Sunday, July 17, 2011

Health Care Conundrum

It requires an unusual mind to undertake the analysis of the obvious.

The daily review of health blogs, social media, and Health 2.0 pundits gives birth to today’s Health Train Express.

I can not but help quoting some profound statements.

It requires an unusual mind to undertake the analysis of the obvious. Alfred North Whitehead, Science and the Modern World

It’s much more important to know what sort of patient has the disease than what sort of disease the patient has.  William Osler, MD, 1648-1919 

There’s no other profession as personal as the medical profession. If physicians continue to allow non-physicians and businesses such as hospitals and insurance companies to control them, they will lose their patients and will be nothing more than over-educated, hired technicians.

The family doctor was an institution. If there has been a change, the physician is not primarily to blame. On the contrary, it’s a tribute to the profession that the older idealism persists in such an unfavorable environment. The fault – if fault there be – is that the profession is now practiced in an industrial world dominated by business.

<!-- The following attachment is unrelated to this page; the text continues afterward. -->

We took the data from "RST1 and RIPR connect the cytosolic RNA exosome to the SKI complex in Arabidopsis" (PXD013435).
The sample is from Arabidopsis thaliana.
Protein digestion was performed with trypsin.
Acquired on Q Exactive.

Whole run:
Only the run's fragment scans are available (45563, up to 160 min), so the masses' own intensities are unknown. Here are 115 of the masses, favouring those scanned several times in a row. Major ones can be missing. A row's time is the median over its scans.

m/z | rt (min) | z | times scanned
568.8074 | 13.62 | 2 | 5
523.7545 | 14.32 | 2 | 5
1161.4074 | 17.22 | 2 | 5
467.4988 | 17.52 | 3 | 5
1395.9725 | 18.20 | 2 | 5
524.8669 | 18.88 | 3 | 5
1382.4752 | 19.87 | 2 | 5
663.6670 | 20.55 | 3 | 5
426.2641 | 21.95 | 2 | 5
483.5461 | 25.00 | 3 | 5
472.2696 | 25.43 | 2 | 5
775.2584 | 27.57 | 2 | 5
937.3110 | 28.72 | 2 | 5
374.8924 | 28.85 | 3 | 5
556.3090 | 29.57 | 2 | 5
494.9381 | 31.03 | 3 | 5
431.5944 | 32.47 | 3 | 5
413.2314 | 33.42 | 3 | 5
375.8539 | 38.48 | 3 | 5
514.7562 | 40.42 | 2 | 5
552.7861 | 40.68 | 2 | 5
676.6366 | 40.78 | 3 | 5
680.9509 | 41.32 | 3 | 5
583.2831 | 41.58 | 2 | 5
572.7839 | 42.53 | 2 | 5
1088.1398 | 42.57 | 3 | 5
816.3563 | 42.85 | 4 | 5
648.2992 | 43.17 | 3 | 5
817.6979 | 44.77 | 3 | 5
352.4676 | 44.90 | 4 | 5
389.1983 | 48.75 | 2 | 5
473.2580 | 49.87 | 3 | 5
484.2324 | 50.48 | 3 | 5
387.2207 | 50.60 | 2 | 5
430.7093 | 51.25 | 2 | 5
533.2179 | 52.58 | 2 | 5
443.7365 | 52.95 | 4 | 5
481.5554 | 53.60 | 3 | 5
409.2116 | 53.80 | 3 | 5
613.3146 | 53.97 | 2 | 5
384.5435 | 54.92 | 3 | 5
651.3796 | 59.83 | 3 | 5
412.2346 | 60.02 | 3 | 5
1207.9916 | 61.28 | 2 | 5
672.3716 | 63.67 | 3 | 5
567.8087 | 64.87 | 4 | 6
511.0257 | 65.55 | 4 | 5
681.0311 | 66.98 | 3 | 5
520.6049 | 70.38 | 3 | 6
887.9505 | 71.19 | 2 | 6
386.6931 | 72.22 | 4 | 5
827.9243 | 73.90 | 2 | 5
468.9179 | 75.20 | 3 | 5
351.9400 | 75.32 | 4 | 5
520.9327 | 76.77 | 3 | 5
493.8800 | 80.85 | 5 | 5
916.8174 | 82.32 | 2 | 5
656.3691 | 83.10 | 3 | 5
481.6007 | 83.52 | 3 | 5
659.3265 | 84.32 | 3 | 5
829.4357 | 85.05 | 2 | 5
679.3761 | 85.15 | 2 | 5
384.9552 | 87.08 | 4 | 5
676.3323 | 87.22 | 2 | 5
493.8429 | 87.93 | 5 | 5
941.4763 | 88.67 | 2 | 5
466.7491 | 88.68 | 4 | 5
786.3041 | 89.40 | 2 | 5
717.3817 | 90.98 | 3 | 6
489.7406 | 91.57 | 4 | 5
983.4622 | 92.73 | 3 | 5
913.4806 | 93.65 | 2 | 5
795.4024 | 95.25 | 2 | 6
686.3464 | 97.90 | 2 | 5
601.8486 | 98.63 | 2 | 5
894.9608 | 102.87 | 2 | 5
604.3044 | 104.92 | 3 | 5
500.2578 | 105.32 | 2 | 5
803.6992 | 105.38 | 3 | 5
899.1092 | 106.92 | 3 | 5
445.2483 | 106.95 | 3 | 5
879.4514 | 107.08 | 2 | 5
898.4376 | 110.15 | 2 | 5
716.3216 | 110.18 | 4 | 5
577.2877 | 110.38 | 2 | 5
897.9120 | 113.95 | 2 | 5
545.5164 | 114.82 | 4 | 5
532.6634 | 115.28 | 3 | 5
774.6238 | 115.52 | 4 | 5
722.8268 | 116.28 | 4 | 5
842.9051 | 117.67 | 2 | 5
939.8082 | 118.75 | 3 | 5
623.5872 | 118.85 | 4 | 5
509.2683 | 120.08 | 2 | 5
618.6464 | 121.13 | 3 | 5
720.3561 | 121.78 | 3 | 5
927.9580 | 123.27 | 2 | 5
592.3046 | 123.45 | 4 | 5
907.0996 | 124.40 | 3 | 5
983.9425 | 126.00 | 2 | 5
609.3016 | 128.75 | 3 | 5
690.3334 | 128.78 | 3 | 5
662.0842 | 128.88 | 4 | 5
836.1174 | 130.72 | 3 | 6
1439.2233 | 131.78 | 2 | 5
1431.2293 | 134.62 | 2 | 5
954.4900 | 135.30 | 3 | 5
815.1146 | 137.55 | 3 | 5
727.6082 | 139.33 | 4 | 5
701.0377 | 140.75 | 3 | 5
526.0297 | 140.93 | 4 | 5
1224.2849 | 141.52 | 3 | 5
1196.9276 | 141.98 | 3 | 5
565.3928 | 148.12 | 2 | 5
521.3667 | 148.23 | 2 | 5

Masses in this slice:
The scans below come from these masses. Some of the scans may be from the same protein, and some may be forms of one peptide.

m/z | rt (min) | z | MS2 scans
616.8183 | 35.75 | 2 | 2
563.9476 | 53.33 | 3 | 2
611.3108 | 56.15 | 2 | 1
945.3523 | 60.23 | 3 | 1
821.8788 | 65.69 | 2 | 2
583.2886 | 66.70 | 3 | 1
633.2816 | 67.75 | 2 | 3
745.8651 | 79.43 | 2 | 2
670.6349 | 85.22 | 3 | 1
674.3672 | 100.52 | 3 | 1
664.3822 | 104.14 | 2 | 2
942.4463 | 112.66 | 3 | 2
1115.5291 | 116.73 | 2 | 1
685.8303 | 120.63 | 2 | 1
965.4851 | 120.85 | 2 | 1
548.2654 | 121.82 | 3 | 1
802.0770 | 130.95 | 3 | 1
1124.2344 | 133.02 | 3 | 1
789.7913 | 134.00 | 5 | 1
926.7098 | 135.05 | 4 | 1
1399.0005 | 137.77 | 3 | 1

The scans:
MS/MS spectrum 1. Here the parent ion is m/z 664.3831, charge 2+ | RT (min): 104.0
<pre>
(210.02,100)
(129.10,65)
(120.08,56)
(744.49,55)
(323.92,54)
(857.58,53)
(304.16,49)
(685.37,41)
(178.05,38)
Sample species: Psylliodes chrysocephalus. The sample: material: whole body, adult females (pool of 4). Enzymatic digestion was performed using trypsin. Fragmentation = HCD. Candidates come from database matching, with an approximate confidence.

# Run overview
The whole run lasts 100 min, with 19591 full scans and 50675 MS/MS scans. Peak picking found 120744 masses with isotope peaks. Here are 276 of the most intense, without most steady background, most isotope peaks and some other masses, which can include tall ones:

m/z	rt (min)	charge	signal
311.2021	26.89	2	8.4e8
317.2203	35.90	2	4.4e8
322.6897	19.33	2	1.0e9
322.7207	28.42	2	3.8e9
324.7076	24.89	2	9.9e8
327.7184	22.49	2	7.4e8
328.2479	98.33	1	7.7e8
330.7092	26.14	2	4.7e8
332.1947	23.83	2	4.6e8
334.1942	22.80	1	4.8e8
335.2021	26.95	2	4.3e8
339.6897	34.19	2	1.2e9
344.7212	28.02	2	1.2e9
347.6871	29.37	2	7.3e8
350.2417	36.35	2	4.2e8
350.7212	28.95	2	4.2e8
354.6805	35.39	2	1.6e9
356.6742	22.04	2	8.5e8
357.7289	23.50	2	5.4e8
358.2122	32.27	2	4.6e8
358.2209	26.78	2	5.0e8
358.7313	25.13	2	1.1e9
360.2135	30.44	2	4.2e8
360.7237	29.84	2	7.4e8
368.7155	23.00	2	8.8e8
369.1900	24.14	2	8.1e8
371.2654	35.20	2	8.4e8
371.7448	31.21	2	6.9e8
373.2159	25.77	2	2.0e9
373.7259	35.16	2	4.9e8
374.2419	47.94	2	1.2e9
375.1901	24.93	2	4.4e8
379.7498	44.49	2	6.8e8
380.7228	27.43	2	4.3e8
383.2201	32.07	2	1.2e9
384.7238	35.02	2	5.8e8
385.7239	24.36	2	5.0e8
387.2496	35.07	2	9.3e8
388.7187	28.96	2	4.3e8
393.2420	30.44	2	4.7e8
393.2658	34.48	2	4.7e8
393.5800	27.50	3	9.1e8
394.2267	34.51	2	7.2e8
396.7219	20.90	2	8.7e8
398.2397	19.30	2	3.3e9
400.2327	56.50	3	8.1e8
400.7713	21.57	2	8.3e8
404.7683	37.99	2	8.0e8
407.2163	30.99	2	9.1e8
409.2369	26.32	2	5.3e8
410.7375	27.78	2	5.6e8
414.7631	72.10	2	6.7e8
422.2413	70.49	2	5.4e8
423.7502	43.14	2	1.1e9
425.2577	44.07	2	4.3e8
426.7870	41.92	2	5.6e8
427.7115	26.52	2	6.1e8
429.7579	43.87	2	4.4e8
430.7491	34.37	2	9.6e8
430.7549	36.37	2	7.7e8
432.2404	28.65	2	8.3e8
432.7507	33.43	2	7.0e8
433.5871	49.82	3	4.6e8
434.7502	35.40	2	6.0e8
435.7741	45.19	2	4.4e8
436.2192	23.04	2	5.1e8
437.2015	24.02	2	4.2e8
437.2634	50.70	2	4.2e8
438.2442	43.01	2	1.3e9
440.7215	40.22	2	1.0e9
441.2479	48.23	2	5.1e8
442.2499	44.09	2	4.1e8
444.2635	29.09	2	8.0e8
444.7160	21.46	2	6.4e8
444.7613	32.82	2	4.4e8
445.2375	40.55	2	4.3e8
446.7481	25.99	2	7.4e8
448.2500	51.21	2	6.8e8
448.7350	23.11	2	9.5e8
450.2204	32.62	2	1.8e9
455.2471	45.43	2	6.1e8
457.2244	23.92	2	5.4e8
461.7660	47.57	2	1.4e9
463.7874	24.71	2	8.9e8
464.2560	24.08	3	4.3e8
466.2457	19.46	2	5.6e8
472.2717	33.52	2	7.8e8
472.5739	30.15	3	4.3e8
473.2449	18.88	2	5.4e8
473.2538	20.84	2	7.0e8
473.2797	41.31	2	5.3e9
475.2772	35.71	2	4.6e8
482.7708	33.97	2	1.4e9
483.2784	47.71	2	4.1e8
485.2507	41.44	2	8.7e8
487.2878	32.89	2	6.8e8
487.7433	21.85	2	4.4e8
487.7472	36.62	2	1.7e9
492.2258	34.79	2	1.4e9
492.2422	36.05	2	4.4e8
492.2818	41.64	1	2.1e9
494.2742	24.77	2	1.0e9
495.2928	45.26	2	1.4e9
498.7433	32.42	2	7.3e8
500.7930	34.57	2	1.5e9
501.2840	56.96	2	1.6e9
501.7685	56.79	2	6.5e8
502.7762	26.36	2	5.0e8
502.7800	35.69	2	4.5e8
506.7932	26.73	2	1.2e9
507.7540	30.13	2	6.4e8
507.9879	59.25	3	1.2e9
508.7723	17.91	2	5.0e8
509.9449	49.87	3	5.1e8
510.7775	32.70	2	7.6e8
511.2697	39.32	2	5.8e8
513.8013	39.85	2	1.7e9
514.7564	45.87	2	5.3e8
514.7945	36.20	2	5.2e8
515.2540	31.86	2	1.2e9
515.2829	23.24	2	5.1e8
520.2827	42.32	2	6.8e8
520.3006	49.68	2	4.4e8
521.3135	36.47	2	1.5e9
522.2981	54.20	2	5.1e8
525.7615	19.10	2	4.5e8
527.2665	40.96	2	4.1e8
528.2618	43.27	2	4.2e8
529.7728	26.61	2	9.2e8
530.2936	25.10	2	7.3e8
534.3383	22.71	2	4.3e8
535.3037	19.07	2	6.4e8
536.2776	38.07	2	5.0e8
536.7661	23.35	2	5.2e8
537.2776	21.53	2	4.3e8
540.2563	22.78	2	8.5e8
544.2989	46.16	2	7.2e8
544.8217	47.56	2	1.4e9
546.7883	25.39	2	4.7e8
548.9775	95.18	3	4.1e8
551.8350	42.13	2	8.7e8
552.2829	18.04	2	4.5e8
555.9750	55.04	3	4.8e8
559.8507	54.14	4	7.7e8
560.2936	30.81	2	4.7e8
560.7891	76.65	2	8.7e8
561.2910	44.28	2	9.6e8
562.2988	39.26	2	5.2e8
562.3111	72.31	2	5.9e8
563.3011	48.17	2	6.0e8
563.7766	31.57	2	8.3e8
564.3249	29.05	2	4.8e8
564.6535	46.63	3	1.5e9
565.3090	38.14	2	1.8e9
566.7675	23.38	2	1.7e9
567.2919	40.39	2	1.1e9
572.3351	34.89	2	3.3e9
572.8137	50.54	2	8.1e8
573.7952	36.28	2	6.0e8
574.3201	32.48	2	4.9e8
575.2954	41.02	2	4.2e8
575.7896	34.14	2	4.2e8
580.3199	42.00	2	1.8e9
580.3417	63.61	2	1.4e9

Walton H. Hamilton, MD, Medical Care of the American People, 1932

These snippets are from Richard Reece’s Medinnovation Blog of this week. It is a refreshing look at why we are going down the wrong path.  It’s a mixture of common sense, and disbelief at what physicians have allow, controlled by government and insurance companies.  Freedom and liberty come at a price, It must be aggressively defended, in all aspects of America.

The promises of entitlements also overflow from patients to their caregivers, physicians, as we become also dependent on the largesse of government guarantees.  This I was taught as a medical student at George Washington University, mid-20th Century in a building built in the late 19th Century. We had no computer labs, internet, iPads, or iPods.  Am I saying those advances are not good? No, I am not. It does reveal that somehow we functioned quite well in a more balanced system.  Were some patients and the aged uninsured? Yes, however the self-correcting mechanisms of charity care by doctors and hospitals, local cities, friends, family and faith based organizations, as well as county hospitals took up slack…adequate health insurance carrier income balanced the negative balance on hospital and physician books. In todays health environment doctors are now rarely giving free care, more patients are sent to collections (an almost never event in the past century). I would even call it shameful that physicians have had to descend into the pit of parasites earning a living off less fortunate people at a time in life when some patients are even more vulnerable.

I am often amazed that there are not more physicians irate and in the face of government and insurance companies….outside the business realm of attempting to collect earned monies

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